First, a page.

Posts Tagged 'Safety'

We are pleased to present below all posts tagged with 'Safety'. If you still can't find what you are looking for, try using the search box.

Responding to Hurricanes and Other Natural Disasters

Weather events are changing the construction landscape, giving new vigor to the force majeure clause and requiring new approaches to project completion. Most recently, Hurricanes Harvey, Irma and Maria—and the wildfires in California and Montana—have highlighted the need to focus on best practices for responding to such events. Contractors and subcontractors can take steps to minimize out-of-pocket costs related to damage and recovery efforts and maximize their ability to transfer to others risks of force majeure events.

Repairing Flood-damaged Floors

Businesses that fall victim to floodwaters will face a long list of challenges that need to be carefully approached in order to get the site back on its feet as quickly and effectively as possible.

One area of the building that will be particularly at risk, but that might not be immediately apparent as a cause for concern, is the floor finish. The floor is a crucial area for any business: It’s part of the visual image for commercial companies and it’s the solid foundation for the intensive work in an industrial facility.

Fall Protection Failures Top OSHA’s List of 2017 Safety Violations

Fall protection (general requirements) was OSHA’s most frequently cited workplace safety violation this year, totaling 6,072, according to a preliminary report from the National Safety Council. Next was hazard communication with 4,176 violations, followed by scaffolding with 3,288 citations. Rounding out the top five were respiratory protection (3,097) and lockout/tagout (2,877).

NIOSH App Calculates Safety of Manual Lifts

A free mobile app from NIOSH, called NLE Calc, offers a quick and simple way for workers to assess their risk for injury before they manually lift an object. The app is based on the Revised NIOSH Lifting Equation, an internationally recognized standard for safe lifting.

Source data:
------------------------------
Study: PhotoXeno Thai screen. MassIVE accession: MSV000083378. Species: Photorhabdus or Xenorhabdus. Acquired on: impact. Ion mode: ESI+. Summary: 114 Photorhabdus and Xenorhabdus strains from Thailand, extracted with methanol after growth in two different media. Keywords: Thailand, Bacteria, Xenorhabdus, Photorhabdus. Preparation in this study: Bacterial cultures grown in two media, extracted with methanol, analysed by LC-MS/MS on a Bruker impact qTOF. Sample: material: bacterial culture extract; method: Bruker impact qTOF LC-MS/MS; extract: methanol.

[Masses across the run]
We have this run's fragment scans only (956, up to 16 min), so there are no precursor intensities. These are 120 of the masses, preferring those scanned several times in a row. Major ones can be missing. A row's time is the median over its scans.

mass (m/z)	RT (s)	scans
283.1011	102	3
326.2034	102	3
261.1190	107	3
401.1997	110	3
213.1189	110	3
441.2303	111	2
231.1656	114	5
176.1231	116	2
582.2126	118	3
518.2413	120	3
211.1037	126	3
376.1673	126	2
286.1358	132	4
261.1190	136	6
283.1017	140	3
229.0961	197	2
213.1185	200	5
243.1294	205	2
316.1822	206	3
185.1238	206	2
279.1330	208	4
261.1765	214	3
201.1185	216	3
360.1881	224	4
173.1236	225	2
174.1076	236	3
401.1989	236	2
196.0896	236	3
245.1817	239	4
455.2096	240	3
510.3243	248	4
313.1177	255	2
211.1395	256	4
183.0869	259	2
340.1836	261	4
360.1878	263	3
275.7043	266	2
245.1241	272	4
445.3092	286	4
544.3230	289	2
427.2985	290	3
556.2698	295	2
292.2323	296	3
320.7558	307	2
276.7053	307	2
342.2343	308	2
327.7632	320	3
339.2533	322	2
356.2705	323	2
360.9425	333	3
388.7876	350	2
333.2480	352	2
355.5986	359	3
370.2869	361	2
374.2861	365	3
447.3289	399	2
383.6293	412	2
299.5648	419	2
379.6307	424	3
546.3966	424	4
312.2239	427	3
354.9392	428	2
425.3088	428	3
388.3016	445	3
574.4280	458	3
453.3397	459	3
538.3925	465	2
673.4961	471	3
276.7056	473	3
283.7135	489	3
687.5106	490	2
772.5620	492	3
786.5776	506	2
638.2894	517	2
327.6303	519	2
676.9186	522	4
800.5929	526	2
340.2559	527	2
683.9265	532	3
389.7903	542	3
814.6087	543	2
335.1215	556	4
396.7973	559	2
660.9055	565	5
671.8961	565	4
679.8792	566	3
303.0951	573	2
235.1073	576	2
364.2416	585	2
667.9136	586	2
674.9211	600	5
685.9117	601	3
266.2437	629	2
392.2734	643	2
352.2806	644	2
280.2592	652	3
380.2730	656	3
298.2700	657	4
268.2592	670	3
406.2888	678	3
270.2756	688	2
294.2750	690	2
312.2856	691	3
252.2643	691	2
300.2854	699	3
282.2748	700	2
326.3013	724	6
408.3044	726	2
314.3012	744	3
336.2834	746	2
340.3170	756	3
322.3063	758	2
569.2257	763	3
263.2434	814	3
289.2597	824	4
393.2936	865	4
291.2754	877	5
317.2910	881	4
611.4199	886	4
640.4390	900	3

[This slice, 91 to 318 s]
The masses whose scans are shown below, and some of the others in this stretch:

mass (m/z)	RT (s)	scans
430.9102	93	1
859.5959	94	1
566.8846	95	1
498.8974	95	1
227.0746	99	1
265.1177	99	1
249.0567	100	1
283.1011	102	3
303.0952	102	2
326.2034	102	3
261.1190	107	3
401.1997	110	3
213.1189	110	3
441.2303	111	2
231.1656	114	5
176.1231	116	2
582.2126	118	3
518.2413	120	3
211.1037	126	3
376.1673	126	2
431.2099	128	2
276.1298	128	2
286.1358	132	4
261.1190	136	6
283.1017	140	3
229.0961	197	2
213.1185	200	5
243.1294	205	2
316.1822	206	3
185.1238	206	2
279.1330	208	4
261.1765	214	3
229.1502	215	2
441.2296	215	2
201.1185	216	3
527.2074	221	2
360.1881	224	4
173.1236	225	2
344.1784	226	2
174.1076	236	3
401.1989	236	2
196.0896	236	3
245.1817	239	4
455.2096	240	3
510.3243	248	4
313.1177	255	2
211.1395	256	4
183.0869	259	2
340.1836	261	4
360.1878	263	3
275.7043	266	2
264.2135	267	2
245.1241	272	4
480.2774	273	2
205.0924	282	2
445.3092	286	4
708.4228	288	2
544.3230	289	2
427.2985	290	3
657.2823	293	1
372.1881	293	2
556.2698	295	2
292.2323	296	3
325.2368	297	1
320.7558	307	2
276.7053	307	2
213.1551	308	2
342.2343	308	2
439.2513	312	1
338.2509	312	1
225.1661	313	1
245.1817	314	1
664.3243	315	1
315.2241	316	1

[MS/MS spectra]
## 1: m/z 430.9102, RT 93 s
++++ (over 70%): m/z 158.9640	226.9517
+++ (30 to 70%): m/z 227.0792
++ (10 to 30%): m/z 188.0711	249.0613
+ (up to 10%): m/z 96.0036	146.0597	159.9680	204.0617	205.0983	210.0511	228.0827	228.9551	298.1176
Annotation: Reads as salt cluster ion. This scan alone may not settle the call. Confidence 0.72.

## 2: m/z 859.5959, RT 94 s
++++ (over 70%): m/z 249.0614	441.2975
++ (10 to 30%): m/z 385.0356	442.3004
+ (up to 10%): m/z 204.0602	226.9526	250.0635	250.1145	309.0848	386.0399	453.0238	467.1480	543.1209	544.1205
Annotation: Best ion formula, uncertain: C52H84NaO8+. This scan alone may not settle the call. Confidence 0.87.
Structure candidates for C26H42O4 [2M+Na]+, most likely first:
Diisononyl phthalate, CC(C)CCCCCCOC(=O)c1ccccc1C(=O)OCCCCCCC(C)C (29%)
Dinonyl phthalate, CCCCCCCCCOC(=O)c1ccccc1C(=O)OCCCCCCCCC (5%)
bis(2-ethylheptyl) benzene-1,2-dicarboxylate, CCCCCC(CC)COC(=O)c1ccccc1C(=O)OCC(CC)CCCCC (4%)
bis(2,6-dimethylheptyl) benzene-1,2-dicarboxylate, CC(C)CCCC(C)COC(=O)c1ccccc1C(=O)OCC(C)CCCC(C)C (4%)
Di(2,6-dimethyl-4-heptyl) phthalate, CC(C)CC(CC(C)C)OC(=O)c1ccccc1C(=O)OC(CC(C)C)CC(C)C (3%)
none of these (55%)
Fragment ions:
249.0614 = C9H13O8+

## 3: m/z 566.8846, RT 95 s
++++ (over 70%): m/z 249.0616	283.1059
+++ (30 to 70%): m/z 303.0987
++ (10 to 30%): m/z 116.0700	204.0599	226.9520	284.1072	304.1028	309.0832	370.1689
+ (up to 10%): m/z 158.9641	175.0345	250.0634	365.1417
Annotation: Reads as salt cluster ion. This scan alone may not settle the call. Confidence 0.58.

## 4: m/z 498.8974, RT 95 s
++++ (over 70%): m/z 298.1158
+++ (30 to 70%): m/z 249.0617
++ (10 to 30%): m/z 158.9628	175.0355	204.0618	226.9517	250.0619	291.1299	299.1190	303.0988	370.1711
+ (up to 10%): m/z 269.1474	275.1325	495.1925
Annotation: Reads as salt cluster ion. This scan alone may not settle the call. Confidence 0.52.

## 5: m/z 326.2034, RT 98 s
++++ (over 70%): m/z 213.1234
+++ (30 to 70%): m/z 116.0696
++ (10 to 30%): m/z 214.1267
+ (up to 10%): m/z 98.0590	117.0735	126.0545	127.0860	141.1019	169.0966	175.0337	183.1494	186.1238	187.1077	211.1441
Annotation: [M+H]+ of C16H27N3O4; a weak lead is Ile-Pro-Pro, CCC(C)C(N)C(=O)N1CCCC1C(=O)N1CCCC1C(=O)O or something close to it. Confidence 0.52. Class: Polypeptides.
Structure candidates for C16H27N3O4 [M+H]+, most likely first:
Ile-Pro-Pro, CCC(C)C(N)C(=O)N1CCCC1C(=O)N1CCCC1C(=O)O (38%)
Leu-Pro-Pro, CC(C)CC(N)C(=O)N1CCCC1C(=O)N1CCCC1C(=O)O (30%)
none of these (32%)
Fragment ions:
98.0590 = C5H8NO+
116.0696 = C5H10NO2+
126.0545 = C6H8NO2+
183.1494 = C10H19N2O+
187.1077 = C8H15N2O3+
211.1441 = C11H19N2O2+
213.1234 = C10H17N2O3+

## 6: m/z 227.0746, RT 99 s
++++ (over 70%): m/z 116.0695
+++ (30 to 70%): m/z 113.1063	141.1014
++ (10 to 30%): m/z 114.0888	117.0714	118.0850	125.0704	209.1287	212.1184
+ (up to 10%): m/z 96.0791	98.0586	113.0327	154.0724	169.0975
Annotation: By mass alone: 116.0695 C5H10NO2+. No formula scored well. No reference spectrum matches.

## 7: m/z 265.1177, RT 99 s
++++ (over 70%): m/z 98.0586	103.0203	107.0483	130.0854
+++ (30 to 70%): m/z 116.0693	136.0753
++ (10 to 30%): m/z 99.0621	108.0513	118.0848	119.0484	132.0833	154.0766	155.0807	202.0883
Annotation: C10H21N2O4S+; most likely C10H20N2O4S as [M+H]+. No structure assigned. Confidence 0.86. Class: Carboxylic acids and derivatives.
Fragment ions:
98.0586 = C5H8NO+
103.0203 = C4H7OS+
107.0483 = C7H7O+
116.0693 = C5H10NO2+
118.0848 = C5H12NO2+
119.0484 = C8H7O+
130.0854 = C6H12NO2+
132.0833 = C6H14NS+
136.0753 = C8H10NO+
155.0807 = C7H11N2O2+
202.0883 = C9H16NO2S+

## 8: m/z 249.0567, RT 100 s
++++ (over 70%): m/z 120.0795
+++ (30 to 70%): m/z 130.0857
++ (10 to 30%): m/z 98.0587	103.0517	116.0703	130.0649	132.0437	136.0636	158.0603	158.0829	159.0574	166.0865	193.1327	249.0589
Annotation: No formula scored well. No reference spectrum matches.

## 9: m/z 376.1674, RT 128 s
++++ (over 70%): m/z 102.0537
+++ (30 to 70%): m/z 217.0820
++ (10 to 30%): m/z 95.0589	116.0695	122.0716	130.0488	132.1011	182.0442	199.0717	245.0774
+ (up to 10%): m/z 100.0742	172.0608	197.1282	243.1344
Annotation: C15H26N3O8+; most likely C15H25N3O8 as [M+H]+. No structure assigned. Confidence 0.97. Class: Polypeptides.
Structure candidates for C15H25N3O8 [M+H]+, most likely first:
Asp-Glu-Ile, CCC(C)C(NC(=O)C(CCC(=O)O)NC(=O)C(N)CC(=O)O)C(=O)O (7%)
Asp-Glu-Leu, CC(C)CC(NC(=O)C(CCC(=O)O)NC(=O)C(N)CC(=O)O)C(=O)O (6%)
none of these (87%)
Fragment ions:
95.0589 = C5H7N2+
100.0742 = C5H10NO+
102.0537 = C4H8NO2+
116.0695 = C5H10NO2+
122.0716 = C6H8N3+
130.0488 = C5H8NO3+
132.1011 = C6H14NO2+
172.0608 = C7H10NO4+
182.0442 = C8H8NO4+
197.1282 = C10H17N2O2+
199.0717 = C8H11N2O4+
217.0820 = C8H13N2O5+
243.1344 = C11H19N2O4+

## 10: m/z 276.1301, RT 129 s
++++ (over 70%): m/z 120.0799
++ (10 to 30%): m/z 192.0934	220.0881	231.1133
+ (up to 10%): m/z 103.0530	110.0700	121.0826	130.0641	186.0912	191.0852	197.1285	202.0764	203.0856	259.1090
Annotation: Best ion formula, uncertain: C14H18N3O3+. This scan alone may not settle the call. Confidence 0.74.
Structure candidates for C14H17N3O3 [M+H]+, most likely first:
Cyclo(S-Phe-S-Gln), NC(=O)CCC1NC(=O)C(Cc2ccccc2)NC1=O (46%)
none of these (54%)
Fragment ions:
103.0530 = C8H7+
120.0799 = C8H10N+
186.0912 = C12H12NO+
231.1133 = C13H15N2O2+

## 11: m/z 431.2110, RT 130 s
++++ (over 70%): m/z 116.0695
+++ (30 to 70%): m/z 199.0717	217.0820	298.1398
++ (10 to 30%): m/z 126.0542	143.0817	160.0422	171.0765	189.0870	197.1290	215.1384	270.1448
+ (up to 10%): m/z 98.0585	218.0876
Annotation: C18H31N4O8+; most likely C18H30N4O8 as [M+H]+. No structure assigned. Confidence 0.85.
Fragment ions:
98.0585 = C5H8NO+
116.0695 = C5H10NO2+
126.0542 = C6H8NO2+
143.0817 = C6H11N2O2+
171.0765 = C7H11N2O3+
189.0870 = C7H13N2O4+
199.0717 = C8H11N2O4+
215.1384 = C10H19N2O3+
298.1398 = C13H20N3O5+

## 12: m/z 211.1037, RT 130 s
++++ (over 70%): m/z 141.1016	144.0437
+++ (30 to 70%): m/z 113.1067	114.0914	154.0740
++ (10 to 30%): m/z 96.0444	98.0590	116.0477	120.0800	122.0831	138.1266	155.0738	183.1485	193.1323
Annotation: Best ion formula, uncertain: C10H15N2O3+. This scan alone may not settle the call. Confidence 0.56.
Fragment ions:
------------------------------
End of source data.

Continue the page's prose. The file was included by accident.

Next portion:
An Inside Job: Use Indoor Construction Cameras to Monitor Workflow and Safety

Indoor construction cameras can give project managers the ability to remotely monitor interior construction on multiple jobsites. They can provide the immediate benefit of helping managers discover chokepoints in the workflow and where improvements can be made in safety and security. 

Curbing Respirable Crystalline Silica: What to Expect

Monitoring must be done in a way that does not impact workers’ comfort or productivity. With the progress in data capture and reporting technology, solutions are available that enable full remote monitoring.

Components of a Quality Project Safety Culture

By making safety a key component of every project right from the start, companies can save lives and reduce injuries while keeping skilled workers on the job and projects on track. To reduce injuries, companies should build a robust corporate safety culture in coordination with their insurers and risk engineering consultants. The following steps can help enhance that safety culture. 

The Future Is Now for Digital Project Management and Compliance Processes

Daily reporting and monitoring software can help firms cut costs, reduce the possibility of litigation and eliminate time-consuming travel from site to site.

Don't Just Check the Compliance Box

A monumental shift is taking place in the construction industry regarding training operators in the safe use of equipment. While OSHA acknowledges that training is an essential part of every employer’s safety and health program, the degree to which that is currently required depends on the complexity of the environment and the actual work equipment being used. 

How Not to Sweat Summertime Heat Stress

As those who’ve worked in the construction industry for years can attest, the often excessive exposure to heat during the summer months in many parts of the United States can cause a wide variety of illnesses associated with heat stress, ranging from heat rashes and heat exhaustion to heat cramps and heat stroke. Thousands of workers report suffering occupational heat-related illnesses each year, dozens of which result in fatalities. Of those fatalities, 40 percent occur in the construction industry. 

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